New contraceptive programme to be launched in public clinics

Tuesday, February 18, 2014

Pretoria – The Department of Health will next week launch a new contraceptive programme in clinics, adding to the current birth control methods used by women to prevent pregnancy.

Health Minister Dr Aaron Motsoaledi on Tuesday said that the new method, the transdermal implant, will be launched on 27 February 2014, and will be available at no cost in all public clinics.

Motsoaledi said the contraceptive is implanted below the skin of the arm and remains there for a period of three years, preventing unwanted pregnancy.

Mentioning some of the advantages of the new method, Motsoaledi said that unlike Depo Provera -- the contraceptive injection which takes at least 12 months to leave the system before a woman can conceive again -- with the new method, a woman can conceive again within a few weeks after removing the device.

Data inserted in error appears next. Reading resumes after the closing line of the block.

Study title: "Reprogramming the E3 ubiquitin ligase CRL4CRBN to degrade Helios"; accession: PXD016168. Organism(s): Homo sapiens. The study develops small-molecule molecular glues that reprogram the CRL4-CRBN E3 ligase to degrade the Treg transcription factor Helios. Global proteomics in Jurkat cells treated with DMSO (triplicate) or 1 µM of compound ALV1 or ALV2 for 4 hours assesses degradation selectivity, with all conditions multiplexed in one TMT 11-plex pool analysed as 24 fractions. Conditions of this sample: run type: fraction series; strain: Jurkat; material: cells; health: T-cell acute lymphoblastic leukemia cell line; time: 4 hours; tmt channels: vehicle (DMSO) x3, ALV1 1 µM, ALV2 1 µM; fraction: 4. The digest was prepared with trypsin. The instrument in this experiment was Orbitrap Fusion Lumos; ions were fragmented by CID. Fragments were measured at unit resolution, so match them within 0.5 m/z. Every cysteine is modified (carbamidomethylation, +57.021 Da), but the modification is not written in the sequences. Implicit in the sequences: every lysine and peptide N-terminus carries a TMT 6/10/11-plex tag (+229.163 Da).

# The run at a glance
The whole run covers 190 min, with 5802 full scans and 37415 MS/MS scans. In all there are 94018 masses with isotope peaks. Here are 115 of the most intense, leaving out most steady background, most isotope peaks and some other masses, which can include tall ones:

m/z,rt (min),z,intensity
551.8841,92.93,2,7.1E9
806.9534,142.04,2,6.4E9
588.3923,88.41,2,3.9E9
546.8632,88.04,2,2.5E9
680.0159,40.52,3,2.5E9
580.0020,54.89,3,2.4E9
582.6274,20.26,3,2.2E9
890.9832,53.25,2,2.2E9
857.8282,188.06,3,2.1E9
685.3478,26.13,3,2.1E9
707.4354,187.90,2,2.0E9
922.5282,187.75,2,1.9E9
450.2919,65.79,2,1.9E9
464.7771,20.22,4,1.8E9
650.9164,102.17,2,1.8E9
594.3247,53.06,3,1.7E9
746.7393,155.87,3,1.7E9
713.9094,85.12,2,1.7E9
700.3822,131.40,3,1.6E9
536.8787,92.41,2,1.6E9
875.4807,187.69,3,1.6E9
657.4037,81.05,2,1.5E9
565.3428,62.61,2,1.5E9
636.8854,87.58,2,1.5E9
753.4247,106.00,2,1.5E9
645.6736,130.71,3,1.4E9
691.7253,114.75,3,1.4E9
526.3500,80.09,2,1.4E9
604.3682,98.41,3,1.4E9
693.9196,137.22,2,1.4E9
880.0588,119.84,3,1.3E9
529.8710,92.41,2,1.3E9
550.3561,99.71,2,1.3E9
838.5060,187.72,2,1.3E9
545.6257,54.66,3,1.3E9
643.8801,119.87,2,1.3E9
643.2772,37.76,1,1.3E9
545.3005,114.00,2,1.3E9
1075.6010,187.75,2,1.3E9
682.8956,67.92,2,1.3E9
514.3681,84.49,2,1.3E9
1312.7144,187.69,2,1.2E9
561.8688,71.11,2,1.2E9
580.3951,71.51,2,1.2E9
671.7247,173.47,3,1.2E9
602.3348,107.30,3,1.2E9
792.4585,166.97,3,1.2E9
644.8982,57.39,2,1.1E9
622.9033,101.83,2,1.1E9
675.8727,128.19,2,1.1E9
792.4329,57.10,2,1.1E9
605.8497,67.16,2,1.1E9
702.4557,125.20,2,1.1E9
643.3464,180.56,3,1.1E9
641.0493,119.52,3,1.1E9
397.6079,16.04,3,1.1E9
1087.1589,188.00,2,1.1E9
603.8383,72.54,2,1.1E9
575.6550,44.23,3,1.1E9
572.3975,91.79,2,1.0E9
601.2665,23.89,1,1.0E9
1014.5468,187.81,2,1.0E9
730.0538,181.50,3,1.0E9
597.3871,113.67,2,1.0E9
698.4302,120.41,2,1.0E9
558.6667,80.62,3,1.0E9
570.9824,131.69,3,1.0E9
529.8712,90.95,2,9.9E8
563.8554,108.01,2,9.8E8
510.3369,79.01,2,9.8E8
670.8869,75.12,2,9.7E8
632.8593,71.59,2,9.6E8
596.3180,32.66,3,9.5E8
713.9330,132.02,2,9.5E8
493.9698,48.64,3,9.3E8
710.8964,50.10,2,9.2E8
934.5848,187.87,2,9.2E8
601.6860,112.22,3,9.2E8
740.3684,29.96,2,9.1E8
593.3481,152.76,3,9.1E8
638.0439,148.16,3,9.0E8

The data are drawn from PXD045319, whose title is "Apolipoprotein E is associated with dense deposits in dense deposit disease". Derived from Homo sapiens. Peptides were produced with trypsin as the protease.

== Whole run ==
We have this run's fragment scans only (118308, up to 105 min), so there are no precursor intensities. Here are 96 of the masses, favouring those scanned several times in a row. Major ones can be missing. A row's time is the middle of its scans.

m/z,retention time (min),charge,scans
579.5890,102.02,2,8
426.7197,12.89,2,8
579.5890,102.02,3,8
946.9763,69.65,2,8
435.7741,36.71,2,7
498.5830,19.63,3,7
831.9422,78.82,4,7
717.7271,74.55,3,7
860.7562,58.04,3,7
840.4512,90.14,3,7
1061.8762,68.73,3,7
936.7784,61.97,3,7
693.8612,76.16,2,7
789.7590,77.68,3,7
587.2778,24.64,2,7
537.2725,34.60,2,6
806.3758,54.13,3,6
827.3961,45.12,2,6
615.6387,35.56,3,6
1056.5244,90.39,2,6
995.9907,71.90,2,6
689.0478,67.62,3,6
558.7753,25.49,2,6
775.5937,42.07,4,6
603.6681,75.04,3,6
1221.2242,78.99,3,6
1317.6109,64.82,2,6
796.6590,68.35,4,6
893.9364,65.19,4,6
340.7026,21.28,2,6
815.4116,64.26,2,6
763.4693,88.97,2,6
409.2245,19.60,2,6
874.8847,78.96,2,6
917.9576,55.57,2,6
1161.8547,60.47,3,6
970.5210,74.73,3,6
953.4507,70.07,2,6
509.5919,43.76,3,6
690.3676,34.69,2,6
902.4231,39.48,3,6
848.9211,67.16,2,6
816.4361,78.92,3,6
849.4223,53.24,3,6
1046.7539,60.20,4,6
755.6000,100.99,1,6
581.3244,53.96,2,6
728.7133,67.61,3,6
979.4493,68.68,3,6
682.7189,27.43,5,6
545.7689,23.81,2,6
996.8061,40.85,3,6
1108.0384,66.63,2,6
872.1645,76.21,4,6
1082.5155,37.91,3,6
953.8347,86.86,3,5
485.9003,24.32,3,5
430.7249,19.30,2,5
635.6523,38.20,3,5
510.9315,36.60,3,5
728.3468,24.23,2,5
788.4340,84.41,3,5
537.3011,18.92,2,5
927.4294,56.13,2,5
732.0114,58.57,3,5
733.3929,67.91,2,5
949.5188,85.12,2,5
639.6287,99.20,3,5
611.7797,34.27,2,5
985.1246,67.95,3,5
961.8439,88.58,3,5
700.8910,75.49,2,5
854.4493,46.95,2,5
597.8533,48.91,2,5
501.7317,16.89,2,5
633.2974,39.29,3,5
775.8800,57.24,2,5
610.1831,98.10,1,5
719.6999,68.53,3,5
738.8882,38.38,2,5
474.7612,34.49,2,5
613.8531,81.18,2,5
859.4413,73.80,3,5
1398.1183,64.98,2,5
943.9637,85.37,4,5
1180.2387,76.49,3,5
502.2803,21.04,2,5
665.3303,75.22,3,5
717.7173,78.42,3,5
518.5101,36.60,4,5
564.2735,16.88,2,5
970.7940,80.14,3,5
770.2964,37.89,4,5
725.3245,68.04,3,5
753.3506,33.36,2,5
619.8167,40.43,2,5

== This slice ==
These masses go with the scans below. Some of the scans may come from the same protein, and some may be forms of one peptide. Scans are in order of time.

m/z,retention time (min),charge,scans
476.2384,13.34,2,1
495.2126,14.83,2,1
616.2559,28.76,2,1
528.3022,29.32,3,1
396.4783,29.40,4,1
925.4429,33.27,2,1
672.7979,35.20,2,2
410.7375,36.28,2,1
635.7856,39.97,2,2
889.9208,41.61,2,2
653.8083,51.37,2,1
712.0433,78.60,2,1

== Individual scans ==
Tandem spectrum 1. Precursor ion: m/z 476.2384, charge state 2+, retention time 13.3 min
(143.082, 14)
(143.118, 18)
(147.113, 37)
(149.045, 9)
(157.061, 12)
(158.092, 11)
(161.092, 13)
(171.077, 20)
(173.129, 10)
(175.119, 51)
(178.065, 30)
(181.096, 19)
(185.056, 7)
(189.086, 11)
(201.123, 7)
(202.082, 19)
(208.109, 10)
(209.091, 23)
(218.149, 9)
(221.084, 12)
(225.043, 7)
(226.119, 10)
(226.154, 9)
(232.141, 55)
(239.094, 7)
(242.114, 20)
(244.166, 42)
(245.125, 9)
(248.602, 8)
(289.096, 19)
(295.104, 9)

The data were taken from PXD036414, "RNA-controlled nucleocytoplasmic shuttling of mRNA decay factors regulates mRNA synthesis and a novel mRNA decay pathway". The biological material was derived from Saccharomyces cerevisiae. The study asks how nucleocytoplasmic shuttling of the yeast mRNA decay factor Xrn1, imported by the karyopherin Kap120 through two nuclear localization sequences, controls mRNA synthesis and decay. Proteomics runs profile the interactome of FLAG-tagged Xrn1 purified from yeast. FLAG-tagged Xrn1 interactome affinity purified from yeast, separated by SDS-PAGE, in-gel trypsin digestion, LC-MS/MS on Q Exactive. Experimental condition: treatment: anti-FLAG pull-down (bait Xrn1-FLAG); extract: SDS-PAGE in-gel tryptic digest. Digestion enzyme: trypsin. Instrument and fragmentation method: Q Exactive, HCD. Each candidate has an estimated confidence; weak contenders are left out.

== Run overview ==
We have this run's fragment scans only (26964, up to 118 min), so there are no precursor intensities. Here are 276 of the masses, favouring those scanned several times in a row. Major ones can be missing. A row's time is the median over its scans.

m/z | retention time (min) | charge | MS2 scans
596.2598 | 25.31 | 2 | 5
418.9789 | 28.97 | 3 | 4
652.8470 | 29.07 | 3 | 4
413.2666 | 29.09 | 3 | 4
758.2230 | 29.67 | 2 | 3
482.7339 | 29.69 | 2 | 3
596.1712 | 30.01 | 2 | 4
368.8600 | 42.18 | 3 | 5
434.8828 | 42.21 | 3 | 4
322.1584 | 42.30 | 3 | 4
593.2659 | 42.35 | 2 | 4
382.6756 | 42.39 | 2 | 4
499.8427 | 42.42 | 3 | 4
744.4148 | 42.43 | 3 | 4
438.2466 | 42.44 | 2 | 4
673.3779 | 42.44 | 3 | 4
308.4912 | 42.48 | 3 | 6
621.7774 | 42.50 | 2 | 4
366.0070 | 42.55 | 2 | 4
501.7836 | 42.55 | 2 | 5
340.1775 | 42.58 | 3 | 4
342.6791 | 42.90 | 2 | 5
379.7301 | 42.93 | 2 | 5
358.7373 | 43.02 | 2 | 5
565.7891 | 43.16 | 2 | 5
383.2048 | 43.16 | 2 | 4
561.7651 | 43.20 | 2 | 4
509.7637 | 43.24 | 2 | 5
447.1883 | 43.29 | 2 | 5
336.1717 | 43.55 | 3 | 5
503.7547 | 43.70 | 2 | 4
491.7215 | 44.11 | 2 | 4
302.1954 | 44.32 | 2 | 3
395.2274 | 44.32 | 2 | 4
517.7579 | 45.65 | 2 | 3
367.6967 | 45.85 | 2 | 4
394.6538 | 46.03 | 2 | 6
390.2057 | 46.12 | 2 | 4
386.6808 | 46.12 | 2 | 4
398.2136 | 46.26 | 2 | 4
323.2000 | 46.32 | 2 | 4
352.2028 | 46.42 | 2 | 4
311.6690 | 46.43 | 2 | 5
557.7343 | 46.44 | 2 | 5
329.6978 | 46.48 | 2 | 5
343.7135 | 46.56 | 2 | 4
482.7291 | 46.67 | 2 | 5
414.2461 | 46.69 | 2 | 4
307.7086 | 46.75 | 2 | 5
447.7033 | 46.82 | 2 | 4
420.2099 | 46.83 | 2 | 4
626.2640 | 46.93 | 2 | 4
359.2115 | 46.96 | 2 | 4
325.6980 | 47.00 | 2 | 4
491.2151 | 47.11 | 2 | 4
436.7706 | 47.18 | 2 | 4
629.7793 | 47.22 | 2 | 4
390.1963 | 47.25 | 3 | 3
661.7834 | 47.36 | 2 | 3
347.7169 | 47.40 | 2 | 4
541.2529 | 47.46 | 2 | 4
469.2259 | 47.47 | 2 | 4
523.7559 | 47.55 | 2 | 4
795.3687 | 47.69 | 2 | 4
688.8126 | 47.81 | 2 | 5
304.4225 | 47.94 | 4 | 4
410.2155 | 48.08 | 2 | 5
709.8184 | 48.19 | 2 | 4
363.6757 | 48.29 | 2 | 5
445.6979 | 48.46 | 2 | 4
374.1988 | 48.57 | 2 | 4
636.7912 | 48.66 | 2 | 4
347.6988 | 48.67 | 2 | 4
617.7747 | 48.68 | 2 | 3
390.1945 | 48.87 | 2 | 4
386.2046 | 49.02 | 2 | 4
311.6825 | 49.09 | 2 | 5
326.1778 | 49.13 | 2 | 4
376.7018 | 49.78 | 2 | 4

“It gives women freedom to control their own lives. It can be taken out anytime and if they want to [fall pregnant], it only takes few weeks to conceive,” Motsoaledi said.

Some nurses have undergone training on how to properly insert the implant and 4 000 more will also undergo training.

HPV campaign

Meanwhile, Motsoaledi announced the launch of the vaccination programme to be administered to grade 4 girl learners in public schools.

The programme, which is part of the Integrated School Health Programme, will see the learners being vaccinated against human papillomavirus (HPV), which causes cervical cancer.

Cervical cancer is caused by the sexually transmitted HPV. The minister said the cancer is responsible for the deaths of 3 500 women per annum.

“About 550 000 learners will get the first dose in March and again after six months, and every year after. Through the programme, we will have a new generation of women, who are protected from cervix cancer,” said Motsoaledi. –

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